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How to create a WordPress theme: A guide for the design-challenged non-geek

I love minimalist designs with great colors. No, that isn’t accurate, make that: I now love minimalist designs with great colors. I used to love putting everything but the kitchen sink in my blog template, hence my previous fascination with three-column themes-to get more screen space for buttons, listings, banners and what have you.

I’ve gone through a lot of WordPress themes, customizing one after another. I decided to simplify my blog design after buttons and stuff that depended on other services and servers delayed loading of my blog pages. I also thought that the clutter of having all these buttons and stuff was getting in the way of the content, and the AdSense clicks. My current minimalist design proves me right on this one.

When I set out to use a minimalist design, I had planned on choosing one of the hundreds of ready-to-deploy WordPress themes out there but at the back of my mind, I had this plan of eventually creating my own theme. I went through designs submitted to the Open Source Web Design site, hoping to spot a great one and then getting a link to the WordPress port of the template. I did spot a great-looking minimalist design, Plain 1.0 by James Koster, but I couldn’t find a WordPress port. I liked the design so much that I decided to attempt porting it to WordPress myself.

I found turning a CSS-based design into WordPress theme to be easy. I am not a geek and I do not have formal training on CSS, HTML or PHP. What I did was I read up on CSS in sites such as MaxDesign. I also went through the WordPress Codex, reading about template tags and files and while I was porting the theme, I went through the template files of themes like K2 and Phoenixrealm to look at how its coders did things.

Here are the steps I took in turning the Plain 1.0 design template into a WordPress theme.


As I said earlier, I found a design to work on by browsing through open source web templates at OSWD. There are other sites that offer free designs out there. If you feel particularly adventurous, you may want to start from scratch, using as foundation CSS-based layouts offered in sites such as this collection of CSS layouts by Layout Gala.

Back to Plain 1.0, here’s a link to the download page for the template.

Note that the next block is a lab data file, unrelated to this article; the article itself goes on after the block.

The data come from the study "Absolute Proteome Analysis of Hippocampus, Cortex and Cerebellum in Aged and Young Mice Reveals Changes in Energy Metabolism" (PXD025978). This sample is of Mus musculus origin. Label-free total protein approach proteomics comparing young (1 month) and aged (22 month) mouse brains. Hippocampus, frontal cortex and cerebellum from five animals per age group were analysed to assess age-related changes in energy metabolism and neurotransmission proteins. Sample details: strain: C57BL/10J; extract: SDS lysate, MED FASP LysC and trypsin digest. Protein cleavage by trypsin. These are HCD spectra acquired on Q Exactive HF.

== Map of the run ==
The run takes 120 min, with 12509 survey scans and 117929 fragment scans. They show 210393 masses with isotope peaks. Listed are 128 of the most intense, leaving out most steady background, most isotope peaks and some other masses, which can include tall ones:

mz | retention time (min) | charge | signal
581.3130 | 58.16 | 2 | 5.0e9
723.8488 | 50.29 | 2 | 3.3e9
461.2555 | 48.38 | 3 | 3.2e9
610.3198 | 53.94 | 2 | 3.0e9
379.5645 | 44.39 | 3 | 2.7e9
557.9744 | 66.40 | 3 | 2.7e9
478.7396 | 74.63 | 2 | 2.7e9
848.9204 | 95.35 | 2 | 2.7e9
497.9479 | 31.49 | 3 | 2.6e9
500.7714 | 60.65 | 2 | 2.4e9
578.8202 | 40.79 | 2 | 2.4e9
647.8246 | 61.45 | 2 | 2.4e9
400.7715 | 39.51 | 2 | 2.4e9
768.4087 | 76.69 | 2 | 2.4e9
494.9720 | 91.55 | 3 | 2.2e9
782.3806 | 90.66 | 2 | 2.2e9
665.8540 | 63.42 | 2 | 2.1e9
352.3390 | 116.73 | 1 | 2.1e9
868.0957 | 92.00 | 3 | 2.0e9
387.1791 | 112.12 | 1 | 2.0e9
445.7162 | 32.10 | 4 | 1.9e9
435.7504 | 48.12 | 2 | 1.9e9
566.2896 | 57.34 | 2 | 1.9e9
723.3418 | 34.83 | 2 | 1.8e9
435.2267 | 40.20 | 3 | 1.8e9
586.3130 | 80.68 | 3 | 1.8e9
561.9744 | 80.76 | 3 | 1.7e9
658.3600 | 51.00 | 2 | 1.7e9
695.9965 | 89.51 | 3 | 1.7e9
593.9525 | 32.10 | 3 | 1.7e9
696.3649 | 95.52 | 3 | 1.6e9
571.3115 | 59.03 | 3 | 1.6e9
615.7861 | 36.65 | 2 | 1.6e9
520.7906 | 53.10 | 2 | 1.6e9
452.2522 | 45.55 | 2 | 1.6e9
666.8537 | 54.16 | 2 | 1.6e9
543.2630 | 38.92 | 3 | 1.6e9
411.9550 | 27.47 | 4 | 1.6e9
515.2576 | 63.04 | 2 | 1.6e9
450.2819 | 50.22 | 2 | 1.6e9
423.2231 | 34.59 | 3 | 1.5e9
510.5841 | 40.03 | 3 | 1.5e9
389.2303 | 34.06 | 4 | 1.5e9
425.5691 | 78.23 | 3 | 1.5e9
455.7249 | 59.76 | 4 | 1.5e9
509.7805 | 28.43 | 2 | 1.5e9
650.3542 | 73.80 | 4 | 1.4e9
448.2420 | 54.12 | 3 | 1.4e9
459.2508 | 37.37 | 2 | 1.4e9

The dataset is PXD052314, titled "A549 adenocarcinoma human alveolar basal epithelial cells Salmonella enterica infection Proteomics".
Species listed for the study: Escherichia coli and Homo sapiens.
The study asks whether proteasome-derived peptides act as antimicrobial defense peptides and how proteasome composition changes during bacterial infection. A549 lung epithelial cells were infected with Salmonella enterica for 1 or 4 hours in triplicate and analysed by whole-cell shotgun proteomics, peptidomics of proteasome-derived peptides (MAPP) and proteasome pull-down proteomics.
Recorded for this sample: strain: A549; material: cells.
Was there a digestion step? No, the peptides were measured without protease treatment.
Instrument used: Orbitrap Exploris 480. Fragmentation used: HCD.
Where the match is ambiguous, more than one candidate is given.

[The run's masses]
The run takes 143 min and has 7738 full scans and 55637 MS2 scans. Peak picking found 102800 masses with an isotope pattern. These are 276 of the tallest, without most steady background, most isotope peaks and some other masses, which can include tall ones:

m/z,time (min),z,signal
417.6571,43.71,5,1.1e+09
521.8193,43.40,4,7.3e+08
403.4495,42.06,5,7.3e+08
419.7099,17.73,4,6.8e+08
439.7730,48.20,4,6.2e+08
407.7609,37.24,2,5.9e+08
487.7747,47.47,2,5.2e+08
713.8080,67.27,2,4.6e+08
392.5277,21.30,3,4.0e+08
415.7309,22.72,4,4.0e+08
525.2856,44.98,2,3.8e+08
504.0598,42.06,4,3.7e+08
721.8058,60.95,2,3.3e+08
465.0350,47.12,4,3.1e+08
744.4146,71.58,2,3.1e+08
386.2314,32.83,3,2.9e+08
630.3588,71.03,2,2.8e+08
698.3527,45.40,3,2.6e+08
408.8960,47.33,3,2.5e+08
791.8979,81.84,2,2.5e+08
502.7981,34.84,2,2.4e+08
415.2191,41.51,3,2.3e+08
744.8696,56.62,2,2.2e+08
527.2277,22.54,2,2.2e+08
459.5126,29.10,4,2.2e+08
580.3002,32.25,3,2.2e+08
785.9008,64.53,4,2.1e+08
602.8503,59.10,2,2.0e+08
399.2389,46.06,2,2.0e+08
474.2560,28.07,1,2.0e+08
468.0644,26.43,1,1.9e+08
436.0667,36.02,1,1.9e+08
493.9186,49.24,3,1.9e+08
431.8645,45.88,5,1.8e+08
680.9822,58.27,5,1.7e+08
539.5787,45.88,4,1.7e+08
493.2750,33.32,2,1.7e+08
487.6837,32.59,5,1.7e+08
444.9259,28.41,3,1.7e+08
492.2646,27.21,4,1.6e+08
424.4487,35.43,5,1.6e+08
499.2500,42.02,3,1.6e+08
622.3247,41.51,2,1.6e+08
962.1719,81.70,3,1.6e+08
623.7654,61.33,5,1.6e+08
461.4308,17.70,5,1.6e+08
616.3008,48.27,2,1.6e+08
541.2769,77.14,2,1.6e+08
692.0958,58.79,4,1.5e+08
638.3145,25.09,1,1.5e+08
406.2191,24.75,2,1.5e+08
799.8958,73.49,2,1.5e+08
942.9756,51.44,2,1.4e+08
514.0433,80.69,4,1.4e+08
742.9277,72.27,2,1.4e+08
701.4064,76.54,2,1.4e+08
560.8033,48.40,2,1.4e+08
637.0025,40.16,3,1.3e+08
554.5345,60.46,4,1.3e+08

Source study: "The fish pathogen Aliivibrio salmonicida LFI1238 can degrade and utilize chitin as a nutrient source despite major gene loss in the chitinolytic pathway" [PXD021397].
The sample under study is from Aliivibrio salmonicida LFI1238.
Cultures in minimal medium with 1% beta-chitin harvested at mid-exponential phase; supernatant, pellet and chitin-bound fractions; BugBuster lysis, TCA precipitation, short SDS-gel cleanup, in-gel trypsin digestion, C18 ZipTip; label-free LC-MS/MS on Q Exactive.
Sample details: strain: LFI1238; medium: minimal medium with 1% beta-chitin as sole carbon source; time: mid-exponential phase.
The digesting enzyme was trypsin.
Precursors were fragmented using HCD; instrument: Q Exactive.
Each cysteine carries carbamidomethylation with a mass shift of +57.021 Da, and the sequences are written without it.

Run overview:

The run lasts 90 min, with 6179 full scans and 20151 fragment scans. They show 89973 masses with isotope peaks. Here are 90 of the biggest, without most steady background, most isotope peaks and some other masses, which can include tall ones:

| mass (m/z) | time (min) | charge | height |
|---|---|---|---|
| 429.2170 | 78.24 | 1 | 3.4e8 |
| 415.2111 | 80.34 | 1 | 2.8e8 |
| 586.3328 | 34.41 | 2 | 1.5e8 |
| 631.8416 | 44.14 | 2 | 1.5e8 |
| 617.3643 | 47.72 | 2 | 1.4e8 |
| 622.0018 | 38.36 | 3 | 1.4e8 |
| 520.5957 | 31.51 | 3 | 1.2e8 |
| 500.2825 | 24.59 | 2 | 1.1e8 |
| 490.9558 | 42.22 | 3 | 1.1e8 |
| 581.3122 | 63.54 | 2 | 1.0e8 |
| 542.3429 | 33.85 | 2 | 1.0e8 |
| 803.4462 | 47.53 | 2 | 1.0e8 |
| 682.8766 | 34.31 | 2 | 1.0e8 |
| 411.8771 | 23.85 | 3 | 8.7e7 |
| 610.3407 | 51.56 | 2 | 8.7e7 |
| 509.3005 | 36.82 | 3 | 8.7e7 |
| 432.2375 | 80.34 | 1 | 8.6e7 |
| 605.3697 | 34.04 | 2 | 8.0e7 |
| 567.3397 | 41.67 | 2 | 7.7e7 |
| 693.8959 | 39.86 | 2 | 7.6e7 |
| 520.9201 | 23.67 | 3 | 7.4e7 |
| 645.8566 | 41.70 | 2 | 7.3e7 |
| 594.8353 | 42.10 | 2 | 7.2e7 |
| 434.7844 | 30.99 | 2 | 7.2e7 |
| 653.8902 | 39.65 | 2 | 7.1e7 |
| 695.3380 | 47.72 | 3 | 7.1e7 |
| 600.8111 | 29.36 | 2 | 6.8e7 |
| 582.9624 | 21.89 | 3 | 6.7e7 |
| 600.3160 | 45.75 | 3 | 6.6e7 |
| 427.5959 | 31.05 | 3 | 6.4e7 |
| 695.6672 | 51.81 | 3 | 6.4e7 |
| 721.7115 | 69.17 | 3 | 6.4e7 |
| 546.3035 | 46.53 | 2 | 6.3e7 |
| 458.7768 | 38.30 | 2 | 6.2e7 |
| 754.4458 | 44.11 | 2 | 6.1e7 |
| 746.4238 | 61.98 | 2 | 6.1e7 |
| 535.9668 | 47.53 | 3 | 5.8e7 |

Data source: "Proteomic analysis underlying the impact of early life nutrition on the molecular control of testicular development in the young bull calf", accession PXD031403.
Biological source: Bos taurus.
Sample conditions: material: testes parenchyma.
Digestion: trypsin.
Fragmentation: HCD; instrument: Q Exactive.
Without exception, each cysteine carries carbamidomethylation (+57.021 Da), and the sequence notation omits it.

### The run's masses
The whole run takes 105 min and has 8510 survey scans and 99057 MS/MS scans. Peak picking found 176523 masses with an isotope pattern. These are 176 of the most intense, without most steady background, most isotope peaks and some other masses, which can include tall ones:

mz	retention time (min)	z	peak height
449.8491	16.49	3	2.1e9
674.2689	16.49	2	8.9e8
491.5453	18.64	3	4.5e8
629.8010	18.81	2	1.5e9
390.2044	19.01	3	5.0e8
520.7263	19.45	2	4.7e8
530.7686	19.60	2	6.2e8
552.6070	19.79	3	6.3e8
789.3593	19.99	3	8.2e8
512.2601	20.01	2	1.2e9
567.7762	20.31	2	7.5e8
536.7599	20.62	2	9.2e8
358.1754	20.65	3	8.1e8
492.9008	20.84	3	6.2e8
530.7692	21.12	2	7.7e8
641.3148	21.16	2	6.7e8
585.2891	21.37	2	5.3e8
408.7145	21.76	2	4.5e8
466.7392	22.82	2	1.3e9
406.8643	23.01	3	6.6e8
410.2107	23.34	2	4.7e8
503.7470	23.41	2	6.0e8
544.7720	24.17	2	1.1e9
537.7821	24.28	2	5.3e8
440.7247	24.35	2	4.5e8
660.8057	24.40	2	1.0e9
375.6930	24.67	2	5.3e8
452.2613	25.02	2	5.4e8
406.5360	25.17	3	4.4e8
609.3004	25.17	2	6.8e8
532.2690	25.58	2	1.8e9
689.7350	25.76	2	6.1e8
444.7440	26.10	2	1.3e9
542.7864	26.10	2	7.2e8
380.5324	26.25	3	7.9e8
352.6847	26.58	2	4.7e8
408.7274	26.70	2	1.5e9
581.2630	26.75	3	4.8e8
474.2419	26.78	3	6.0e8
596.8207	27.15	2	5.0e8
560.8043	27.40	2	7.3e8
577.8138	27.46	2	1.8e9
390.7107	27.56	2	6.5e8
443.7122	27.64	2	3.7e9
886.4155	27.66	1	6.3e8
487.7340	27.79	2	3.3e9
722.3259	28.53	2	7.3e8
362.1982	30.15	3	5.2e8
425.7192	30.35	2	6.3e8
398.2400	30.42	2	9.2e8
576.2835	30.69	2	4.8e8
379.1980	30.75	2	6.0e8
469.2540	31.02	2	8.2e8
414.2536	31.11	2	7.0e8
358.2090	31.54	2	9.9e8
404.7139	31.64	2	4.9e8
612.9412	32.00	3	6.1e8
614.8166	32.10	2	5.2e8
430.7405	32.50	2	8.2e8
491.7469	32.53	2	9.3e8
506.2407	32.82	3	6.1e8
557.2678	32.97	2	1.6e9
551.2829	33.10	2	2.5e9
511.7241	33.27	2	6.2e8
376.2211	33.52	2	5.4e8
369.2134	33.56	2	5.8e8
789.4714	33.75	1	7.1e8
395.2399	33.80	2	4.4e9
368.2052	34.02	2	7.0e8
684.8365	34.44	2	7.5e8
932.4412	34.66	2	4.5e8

As you can see from the zip file, it uses an external CSS stylesheet. If the design you choose uses an external stylesheet, just rename the file into style.css. If it uses an internal stylesheet, just copy everything and save it into an external file. Place the following into the first part of your stylesheet.

/* Theme Name: Name your design Theme URI: your web address Description: Include a short description here Version: Your version number Author: */

After saving the stylesheet, view the HTML file to study how the page is laid out. We’re going to cut the HTML up and reassemble it into template files. Here’s a trimmed version of the Plain 1.0 HTML file, I left only one blog article and one link in the sidebar but if you want to view the whole file, you can either download the zip file or go to its OSWD listing to view the source.

<!DOCTYPE html PUBLIC "-//W3C//DTD XHTML 1.0 Transitional//EN" ""> <html xmlns=""> <head> <meta http-equiv="Content-Type" content="text/html; charset=iso-8859-1" /> <title>Plain 1.0</title> <link href="css/1.css" rel="stylesheet" type="text/css" /> </head> <body> <a name="top" id="top"></a> <center> <div id="menu"> <a href="#top">home</a> <a href="#intro">introduction</a> <a href="#css">css &amp; xhtml</a> <a href="#about">about the author</a> </div> <div id="header"> <h1>plain v1.0</h1> <h2>A simple CSS &amp; XHTML web template focusing on whitespace and its importance </h2> </div> <div id="content"> <img src="images/logo.jpg" alt="Your Logo" class="logo" /> <p class="introduction"> Hello and welcome to Plain version 1.0. This is a simple web site template maximising the use of css and xhtml. Whitespace is used in abundance to really push its importance in web design. Navigate the page via the menu at the top of the page, or the links underneath this paragraph. </p> <div id="sidebar"> <h1>Sub Menu</h1> <div class="submenu"> <a href="#top">Home</a> </div> <h1>Other </h1> <div class="submenu"> <a href="">Stepping Stone</a> </div> <div id="mainbar"> <h1><a name="intro" id="intro"></a>Introduction</h1> <img src="images/backgrounds/menu.jpg" alt="AN EXAMPLE IMAGE" title="AN EXAMPLE IMAGE" class="articleimg" /> <p>Hello and welcome to Plain 1.0. As mentioned earlier this is a fairly simple template, powered entirely by css and xhtml. I am also trying to make as much use of whitespace as possible. Whitespace helps keep the page looking clean and easy on the eye, whilst improving readability also. As with all my templates, a limited number of images have been used, and when they have, they've been to aid the design. This results in an easily customisable template that can be used to an array of different sites. </p> </div> </div> <div id="footer"> This is the footer. Put all your copyright info here.<br /> Page designed by <a href="">6ix Shooter Media</a> </div> </center> </body> </html>